The Firm [DVD]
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Gary Oldman stars in this controversial BBC drama, playing a middle-class professional who leads a double life as the leader of the Inner City Crew, a gang of notorious football hooligans. Determined to unite British gangs for the inevitable clashes against foreign fans in the forthcoming European Championships, he comes up against the brutal opposition of a rival mob, as well as the growing suspicions of his unwitting family.
These days people are dangerously nostalgic about the sinister tackiness of the 1980s, but there's no stiffer antidote to such delusion than Alan Clarke's The Firm. This unforgettable film was made as a one-off drama for the BBC in 1988, but its cult following has grown steadily through video, thanks to a startling central performance from a young Gary Oldman, and the riveting manner in which Clarke captures the lethal, mindless energy of football hooliganism.
Oldman plays Clive "Bexy" Bissell, working-class East London boy done good: a prosperous estate agent, proud homeowner, happy husband and doting father. But his chief pleasure is to be team leader ("top boy") of a bunch of overgrown yobs who attend football matches in order to cause violence. At weekends Bexy leads his "Inter City Crew" into rucks with rival warlords such as Yeti (Phil Davis) and Oboe (Andrew Wilde), in search of what he calls "the buzz", no matter the cost to his young family and his future prospects.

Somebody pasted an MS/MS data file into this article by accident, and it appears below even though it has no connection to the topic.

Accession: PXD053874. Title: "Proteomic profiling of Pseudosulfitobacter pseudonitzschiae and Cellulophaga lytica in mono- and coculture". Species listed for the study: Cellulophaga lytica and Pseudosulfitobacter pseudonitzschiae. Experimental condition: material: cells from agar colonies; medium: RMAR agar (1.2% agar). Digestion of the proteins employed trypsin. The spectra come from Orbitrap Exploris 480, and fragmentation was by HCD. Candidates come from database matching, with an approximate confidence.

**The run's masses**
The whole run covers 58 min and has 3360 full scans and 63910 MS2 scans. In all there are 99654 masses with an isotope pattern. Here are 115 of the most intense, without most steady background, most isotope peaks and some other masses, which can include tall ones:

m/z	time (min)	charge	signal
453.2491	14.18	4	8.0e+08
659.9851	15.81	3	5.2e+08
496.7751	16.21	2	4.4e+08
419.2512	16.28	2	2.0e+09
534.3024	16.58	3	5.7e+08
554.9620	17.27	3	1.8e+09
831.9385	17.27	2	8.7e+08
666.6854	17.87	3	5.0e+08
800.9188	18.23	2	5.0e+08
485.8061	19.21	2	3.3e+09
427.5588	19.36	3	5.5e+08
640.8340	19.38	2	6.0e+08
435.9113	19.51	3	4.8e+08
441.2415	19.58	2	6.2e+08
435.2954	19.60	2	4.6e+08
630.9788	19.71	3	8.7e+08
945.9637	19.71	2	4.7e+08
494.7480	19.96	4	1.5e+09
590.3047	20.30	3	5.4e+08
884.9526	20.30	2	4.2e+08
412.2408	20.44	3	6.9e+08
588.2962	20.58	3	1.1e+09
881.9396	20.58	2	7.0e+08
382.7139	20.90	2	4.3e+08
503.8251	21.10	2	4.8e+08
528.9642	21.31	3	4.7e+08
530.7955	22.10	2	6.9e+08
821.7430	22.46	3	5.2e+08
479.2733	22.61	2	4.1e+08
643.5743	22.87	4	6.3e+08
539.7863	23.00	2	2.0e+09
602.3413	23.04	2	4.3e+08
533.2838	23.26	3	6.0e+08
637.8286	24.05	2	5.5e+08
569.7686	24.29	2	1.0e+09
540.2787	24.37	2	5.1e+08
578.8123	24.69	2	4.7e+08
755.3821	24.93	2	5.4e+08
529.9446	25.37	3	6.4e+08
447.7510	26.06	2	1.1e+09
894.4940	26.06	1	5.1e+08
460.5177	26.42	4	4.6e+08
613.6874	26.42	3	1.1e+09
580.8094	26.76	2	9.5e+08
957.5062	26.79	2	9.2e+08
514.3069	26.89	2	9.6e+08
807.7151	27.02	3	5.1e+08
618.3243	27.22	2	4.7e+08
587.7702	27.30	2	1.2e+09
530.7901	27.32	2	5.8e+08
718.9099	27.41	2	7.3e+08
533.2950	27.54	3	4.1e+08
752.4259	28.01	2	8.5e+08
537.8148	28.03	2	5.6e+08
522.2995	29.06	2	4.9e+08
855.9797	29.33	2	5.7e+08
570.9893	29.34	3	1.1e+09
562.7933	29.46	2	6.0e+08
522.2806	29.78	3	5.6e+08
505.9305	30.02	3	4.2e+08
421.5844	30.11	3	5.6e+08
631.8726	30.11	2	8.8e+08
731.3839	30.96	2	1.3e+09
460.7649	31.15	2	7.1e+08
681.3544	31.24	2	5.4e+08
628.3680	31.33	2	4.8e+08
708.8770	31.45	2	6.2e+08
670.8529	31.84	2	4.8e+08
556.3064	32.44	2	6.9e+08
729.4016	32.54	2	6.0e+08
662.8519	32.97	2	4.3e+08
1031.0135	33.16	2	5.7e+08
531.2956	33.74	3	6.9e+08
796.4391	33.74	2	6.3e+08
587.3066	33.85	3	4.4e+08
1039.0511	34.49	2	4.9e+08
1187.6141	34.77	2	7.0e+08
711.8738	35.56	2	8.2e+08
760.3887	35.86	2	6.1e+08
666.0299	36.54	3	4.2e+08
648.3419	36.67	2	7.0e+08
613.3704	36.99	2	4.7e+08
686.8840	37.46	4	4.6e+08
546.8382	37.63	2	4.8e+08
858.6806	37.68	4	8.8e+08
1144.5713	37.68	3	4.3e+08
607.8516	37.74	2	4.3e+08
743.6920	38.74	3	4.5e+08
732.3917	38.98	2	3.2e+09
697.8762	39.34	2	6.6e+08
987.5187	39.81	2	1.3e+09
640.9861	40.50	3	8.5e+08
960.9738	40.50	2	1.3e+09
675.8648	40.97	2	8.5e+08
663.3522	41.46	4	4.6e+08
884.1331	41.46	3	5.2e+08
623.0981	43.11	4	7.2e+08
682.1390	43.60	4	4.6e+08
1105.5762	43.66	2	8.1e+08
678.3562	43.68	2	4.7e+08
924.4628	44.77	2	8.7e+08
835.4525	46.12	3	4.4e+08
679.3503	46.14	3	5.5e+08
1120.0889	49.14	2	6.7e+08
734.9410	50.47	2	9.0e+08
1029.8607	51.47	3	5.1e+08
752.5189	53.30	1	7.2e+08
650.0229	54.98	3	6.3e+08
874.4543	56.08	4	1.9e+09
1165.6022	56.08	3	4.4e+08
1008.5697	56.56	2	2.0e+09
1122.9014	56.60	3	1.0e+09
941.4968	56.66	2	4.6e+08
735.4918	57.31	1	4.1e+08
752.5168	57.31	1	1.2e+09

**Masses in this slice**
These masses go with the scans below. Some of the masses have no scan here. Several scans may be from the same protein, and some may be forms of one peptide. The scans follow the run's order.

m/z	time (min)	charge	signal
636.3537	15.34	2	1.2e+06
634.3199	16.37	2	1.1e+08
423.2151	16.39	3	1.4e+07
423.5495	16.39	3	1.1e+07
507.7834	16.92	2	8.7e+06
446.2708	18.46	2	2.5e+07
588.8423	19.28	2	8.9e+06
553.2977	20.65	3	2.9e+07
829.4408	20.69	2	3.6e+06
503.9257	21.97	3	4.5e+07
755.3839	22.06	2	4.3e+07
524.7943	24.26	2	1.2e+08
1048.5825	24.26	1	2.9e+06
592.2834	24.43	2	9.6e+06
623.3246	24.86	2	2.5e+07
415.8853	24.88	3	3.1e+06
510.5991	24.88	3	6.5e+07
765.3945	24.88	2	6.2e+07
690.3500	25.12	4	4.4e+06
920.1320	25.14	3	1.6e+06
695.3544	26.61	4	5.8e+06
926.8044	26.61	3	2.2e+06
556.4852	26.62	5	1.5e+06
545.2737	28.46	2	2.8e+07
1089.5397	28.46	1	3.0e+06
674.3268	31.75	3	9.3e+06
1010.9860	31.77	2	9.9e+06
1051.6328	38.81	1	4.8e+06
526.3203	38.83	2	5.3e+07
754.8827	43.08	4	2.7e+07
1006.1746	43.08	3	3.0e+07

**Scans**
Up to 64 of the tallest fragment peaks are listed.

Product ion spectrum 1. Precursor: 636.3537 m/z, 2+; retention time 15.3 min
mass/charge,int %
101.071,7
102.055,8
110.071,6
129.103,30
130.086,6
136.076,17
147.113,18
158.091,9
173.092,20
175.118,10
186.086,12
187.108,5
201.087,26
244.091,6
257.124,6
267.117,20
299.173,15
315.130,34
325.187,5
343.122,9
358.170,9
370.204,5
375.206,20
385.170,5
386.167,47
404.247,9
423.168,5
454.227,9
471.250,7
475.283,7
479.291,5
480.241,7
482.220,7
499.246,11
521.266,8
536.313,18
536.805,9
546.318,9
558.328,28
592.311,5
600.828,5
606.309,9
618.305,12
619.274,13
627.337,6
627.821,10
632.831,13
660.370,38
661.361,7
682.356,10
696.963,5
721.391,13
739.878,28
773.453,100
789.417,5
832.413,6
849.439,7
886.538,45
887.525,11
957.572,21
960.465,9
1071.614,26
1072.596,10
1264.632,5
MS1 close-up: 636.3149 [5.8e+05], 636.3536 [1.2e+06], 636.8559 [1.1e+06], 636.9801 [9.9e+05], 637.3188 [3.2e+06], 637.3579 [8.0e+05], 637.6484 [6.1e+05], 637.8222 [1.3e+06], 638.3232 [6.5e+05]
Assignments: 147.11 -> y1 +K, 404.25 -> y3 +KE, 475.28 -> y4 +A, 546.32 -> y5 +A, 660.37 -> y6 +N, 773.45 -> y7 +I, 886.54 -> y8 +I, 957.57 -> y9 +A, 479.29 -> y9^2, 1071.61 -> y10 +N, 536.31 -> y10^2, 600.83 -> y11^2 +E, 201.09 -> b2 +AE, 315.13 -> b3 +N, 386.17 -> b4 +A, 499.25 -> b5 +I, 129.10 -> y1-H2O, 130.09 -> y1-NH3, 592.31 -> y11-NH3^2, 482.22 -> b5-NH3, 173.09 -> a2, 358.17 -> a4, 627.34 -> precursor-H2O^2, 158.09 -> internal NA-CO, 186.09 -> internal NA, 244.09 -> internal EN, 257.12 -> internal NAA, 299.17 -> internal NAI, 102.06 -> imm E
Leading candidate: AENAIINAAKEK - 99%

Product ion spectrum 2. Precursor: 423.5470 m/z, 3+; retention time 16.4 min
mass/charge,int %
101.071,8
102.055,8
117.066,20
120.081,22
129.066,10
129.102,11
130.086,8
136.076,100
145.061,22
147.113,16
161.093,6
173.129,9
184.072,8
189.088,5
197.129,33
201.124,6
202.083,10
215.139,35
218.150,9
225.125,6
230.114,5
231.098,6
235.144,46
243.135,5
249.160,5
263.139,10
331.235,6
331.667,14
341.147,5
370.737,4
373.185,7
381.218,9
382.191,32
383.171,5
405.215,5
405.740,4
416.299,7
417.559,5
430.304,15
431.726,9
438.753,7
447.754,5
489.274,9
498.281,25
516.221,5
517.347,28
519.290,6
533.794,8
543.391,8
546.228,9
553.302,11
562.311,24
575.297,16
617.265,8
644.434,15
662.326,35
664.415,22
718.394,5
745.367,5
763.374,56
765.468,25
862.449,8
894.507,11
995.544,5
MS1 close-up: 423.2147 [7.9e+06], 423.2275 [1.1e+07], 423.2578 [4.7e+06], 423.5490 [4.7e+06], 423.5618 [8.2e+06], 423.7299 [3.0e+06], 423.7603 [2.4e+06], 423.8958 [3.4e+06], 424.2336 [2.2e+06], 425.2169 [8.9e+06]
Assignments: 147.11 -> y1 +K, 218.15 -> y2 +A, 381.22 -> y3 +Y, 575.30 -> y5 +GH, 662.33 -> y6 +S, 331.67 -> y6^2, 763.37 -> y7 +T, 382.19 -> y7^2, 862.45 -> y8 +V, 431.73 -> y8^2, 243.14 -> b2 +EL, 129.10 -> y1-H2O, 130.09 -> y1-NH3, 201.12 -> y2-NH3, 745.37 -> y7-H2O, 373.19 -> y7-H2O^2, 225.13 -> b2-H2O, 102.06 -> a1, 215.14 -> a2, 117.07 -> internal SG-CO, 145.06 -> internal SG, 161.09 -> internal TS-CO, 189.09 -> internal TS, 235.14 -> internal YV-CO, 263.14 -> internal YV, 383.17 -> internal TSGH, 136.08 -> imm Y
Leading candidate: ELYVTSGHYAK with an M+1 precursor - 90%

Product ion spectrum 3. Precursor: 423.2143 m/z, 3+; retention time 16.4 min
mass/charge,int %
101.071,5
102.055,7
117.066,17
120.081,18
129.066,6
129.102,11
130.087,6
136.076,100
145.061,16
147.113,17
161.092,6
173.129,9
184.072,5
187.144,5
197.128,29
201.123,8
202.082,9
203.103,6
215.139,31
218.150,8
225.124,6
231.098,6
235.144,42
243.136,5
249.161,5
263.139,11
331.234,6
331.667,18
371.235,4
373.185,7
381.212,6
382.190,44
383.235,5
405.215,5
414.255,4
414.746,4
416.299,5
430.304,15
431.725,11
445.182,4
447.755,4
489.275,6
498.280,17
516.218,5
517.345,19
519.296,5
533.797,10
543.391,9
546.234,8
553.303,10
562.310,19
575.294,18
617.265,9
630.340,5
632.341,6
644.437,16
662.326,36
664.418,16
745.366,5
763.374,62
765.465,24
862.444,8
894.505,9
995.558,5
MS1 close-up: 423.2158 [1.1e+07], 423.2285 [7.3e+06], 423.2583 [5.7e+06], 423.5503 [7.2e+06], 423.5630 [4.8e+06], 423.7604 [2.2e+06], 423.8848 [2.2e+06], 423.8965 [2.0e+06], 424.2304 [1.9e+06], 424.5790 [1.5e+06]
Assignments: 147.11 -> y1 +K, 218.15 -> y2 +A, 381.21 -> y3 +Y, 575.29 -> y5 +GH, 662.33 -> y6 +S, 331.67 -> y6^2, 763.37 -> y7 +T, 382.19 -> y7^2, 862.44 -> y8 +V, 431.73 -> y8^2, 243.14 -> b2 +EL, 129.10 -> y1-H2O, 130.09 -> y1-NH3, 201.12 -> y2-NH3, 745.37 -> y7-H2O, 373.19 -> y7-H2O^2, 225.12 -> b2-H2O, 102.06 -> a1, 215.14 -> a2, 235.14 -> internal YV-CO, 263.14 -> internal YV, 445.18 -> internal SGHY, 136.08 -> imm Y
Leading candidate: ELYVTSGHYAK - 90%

The Firm was entirely shot on SteadiCam, enabling Clarke to drop the viewer right into the thick of the action and exploit some hair-raisingly authentic rowdiness from his talented cast. Among these thugs, soap fans will spot Eastenders' Steve McFadden and Charlie Lawson of Coronation Street. The Firm is a masterpiece of social-realist drama, and one of the most virulently anti-Thatcherite films of its time. An avid supporter of Everton FC, Clarke responded to Al Hunter's script because he felt that the vicious idiots spoiling football were a new breed of disgrace. The tabloids raised a stink about the film's violence, and the BBC delayed its broadcast until 1989. A year later, Alan Clarke died of cancer, But The Firm is a tremendous last testament from the finest English director of his generation. --Richard Kelly --This text refers to an out of print or unavailable edition of this title.See all Product Description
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Top Customer Reviews
The thrills and exuberance of 1980s football hooliganism are vividly captured by a well-researched script. Oldman's character devotes his life to West Ham's Inter City Firm (ICF), as it was in its 1980s heydey. Many details of the ICF portrayed in The Firm are realistic: the movement consisted largely of autonomous groups who united under the ICF banner on match days; and the ICF were - at the time - the most feared hooligan firm in the country.